The new Cypress Pioneer Kit single board computer has come out offering just about anything a maker would want on one board. It runs a 32-bit ARM CPU on one chip, and a 32-bit microcontroller on a second chip. The microcontroller has all of the functionality one would hope for: 36 GPIO, 4 timers, serial comms, with the added bonus of programmable analog, programmable digital, and capacitive sensing capabilities. The ARM chip offers high speed (67MHz) computing, USB access, and additional GPIO available to users. The board itself includes a couple handy extras like a capacitive sensing slider input and an RGB LED.
But the real differentiator in this kit are the programmable analog components. But are they worth it? First off, the Pioneer can be had for a mere $25, making it even cheaper than the Arduino Uno when the cost of a shield, op amp, and peripheral components are added in order to have some analog functionality. Also, the sleek nature of having a single board computer can be maintained when trying to support a few simple analog functions that can be set by code. So it seems like a useful, cost-effective, unique feature; but how will it stack up for real-world uses?
The first question to ask is if the analog components even worth using. One would hope that they didn't do something silly like put an op amp that requires 2V of output headroom in a 5V system, making it only functional from 2-3V! Below is a comparison between the analog blocks of the Cypress 4200 series (in high power mode with a 5V supply) and the TLC2272 op amp. (Note: the TLC2272AIDR is a standard op amp that I usually have sitting around the bench and use for random jobs thanks to it being rail-to-rail, unity-gain stable, well-characterized, and operates on 5V and +/-5V).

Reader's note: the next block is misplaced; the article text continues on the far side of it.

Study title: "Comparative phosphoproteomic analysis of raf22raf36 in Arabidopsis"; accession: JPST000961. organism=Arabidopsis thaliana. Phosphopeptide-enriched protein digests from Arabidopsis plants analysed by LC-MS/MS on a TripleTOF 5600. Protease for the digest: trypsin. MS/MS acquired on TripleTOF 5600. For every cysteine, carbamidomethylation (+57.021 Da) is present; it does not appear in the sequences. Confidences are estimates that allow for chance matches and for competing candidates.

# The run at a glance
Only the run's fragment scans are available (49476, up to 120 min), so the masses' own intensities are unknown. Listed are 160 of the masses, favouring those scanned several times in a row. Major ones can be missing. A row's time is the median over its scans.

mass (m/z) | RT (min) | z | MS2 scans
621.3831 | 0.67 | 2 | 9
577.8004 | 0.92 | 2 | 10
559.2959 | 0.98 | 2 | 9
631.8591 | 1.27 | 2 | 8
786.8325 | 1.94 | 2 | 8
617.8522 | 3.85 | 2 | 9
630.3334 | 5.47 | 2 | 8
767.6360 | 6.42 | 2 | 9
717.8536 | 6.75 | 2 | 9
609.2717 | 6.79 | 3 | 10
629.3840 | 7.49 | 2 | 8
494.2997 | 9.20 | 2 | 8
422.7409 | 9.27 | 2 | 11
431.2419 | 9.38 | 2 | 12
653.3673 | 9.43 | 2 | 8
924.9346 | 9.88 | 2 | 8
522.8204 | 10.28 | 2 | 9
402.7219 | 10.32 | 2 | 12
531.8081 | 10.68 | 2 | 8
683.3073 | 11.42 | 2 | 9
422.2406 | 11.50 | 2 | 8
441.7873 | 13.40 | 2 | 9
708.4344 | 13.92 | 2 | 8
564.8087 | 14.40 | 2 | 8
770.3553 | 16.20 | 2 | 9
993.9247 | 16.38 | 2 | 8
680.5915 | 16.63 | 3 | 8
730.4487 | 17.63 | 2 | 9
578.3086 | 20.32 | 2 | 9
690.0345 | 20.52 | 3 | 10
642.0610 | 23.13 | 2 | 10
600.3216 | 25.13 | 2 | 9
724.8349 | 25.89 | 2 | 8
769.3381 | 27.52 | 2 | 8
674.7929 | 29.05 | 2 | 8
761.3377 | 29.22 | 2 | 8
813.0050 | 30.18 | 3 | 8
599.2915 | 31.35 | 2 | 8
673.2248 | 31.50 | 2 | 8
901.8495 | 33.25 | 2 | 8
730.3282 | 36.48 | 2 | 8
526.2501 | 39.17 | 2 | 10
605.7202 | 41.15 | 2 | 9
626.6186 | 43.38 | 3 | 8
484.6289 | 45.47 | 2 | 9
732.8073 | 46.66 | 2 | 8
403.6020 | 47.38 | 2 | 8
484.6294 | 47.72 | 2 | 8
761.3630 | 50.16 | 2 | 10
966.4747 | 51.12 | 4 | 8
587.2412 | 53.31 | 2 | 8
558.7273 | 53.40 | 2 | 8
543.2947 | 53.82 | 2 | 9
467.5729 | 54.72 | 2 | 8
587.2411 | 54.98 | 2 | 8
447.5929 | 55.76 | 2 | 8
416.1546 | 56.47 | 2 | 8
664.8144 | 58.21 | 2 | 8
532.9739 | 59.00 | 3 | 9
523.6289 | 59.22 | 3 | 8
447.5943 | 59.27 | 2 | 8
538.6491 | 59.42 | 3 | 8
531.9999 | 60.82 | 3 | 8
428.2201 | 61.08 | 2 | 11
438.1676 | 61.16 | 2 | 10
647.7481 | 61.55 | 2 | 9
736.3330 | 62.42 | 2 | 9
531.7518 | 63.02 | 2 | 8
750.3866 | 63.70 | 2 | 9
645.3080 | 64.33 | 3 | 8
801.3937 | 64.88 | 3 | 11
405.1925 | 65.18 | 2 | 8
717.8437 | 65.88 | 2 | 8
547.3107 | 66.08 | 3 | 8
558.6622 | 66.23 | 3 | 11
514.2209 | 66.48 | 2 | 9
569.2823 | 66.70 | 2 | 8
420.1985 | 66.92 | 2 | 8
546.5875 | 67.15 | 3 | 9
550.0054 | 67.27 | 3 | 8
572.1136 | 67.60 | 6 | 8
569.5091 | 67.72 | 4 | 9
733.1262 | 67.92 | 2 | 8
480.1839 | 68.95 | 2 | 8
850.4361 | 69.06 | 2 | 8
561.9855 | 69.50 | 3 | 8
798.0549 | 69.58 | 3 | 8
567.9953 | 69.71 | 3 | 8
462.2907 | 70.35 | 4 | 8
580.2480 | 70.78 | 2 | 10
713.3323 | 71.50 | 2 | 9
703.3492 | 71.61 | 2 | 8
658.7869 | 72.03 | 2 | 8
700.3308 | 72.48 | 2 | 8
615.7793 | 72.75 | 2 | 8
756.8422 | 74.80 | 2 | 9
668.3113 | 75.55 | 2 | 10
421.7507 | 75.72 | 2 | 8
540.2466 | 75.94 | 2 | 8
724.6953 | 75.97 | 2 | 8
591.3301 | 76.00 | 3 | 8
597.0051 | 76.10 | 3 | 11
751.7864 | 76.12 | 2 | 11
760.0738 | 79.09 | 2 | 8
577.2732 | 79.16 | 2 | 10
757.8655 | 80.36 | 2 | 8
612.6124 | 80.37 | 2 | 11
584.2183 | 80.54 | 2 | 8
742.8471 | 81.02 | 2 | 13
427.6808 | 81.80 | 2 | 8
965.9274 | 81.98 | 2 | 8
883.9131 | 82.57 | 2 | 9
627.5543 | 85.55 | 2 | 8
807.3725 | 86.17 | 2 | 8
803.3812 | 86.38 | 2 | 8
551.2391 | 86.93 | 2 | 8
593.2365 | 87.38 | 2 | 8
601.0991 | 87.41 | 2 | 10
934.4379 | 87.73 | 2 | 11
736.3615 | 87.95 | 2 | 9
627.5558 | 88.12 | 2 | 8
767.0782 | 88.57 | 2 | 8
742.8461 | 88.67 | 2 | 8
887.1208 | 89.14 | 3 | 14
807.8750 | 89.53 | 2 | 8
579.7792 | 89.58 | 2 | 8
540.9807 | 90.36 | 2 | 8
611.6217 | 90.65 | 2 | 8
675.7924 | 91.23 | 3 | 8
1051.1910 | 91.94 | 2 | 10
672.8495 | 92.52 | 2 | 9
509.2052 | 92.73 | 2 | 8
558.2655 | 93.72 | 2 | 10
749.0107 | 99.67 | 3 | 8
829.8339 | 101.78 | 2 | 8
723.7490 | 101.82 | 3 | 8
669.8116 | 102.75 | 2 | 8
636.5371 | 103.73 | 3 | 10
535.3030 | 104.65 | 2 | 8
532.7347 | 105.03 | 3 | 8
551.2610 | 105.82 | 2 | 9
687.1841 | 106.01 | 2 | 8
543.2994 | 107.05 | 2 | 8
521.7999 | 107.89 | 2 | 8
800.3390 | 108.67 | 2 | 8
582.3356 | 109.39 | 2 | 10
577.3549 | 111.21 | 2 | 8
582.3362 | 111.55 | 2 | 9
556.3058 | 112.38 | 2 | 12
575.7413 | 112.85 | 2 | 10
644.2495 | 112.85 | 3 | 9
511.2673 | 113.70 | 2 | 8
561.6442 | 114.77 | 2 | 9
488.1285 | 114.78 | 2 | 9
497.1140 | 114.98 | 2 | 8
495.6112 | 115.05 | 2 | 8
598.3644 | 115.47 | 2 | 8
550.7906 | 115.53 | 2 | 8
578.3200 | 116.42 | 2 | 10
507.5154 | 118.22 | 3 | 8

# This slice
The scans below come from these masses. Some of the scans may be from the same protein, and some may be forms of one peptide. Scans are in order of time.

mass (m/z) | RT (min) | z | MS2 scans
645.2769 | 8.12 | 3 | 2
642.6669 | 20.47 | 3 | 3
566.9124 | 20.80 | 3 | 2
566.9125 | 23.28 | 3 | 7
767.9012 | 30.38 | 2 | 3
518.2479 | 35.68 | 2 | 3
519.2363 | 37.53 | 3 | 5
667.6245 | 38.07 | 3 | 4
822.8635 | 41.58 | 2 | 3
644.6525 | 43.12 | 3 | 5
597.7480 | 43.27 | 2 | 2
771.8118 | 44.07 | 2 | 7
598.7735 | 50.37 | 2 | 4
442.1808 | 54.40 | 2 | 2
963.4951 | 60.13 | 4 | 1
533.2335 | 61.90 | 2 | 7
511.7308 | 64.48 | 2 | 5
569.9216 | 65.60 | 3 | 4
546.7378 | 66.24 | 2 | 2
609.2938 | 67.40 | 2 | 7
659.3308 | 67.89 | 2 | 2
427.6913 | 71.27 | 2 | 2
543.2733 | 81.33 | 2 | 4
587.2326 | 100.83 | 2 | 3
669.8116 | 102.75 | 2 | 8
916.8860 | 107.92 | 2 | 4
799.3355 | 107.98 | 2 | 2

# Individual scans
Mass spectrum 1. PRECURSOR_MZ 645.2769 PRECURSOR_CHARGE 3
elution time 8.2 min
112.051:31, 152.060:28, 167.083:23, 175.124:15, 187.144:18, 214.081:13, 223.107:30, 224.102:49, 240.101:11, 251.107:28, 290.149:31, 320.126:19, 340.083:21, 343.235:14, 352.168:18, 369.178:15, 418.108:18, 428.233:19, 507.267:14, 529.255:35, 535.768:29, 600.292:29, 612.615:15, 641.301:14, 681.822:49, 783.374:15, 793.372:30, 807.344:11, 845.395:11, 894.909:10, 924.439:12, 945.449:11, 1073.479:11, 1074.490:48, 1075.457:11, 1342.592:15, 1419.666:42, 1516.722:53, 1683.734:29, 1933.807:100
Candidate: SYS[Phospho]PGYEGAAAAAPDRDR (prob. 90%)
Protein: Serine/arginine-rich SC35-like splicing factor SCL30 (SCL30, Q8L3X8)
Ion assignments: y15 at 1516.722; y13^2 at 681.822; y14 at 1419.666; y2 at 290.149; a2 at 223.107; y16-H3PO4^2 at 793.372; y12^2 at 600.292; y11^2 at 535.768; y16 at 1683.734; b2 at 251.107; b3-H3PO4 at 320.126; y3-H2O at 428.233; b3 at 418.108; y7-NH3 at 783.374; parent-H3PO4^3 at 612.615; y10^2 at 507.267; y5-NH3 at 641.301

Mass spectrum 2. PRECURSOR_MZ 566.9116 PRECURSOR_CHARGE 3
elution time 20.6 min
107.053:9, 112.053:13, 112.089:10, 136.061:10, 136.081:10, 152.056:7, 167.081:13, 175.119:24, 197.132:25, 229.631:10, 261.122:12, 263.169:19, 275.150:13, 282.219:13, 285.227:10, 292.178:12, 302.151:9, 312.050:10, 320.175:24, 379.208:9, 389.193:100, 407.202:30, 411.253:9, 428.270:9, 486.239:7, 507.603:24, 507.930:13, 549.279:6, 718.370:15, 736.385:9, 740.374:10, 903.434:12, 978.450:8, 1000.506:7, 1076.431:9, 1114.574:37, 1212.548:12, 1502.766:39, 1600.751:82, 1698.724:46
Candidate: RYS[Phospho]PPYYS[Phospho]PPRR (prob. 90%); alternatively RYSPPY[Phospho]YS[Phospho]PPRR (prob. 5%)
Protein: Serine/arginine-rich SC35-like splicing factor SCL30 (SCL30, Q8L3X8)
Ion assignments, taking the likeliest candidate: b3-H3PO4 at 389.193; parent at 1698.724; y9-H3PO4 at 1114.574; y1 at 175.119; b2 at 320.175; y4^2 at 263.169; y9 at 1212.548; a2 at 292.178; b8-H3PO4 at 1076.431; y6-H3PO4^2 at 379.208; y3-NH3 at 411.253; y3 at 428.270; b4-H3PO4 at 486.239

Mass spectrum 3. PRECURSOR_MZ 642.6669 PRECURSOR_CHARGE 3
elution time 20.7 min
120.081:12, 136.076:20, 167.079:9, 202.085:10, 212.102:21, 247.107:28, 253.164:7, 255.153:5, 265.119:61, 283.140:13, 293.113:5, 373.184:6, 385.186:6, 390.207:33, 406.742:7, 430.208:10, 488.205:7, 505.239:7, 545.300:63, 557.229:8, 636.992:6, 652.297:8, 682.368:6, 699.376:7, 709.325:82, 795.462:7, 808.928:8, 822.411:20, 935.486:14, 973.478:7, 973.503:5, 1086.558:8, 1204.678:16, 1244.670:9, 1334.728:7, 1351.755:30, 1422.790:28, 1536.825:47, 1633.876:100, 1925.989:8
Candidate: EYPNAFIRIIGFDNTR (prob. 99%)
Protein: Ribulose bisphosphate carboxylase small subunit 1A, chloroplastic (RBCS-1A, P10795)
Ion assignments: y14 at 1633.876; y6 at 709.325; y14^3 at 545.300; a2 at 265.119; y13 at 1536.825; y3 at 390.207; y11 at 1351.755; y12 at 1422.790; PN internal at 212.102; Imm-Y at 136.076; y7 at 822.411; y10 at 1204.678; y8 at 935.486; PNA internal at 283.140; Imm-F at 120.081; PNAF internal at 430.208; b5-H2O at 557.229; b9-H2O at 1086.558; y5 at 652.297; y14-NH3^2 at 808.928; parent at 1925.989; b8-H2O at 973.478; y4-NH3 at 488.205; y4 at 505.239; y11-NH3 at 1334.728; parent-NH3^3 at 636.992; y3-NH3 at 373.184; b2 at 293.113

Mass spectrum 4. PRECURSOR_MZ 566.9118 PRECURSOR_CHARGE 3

|Analog Performance Comparison|
|Specification||Cypress 4200 MCU||TLC2272AIDR Op Amp|
|Quiecient Current, typ.||1mA||2.2mA|
|Gain Bandwidth (GBW)||6MHz||2.2MHz|
|Max Output Current (Iout_max)||10mA||25mA|
|Input Voltage Headroom (Vin)||200mV||900mV|
|Output Voltage Swing (Vout)||0.2V – (Vdd – 0.2V)||0.09V – (Vdd – 0.35V)|
|Input Offset Voltage (Vos), max||+/-1mV||+/-0.95mV|
|Input Offset Voltage Drift, typ||+/-3uV/*C||+/-2uV/*C|
|Noise, 1kHz, typ||72nV/rtHz||50nV/rtHz|
Based on these specs, the programmable op amp blocks included in the 4200 design will do a great job with competing with stand-alone devices. What sort of designs would need analog inputs? Gaining up an audio signal, or accurately measuring any signal that may be close to ground are a couple of examples. Now that it looks like a reasonable part, time to start building to uncover the real power of the programmable feature! Of course, since this is a new platform a new user might not find many projects to explore the system with. Thankfully Element14 has announced 100 projects in 100 days to put some designs out there and get people playing!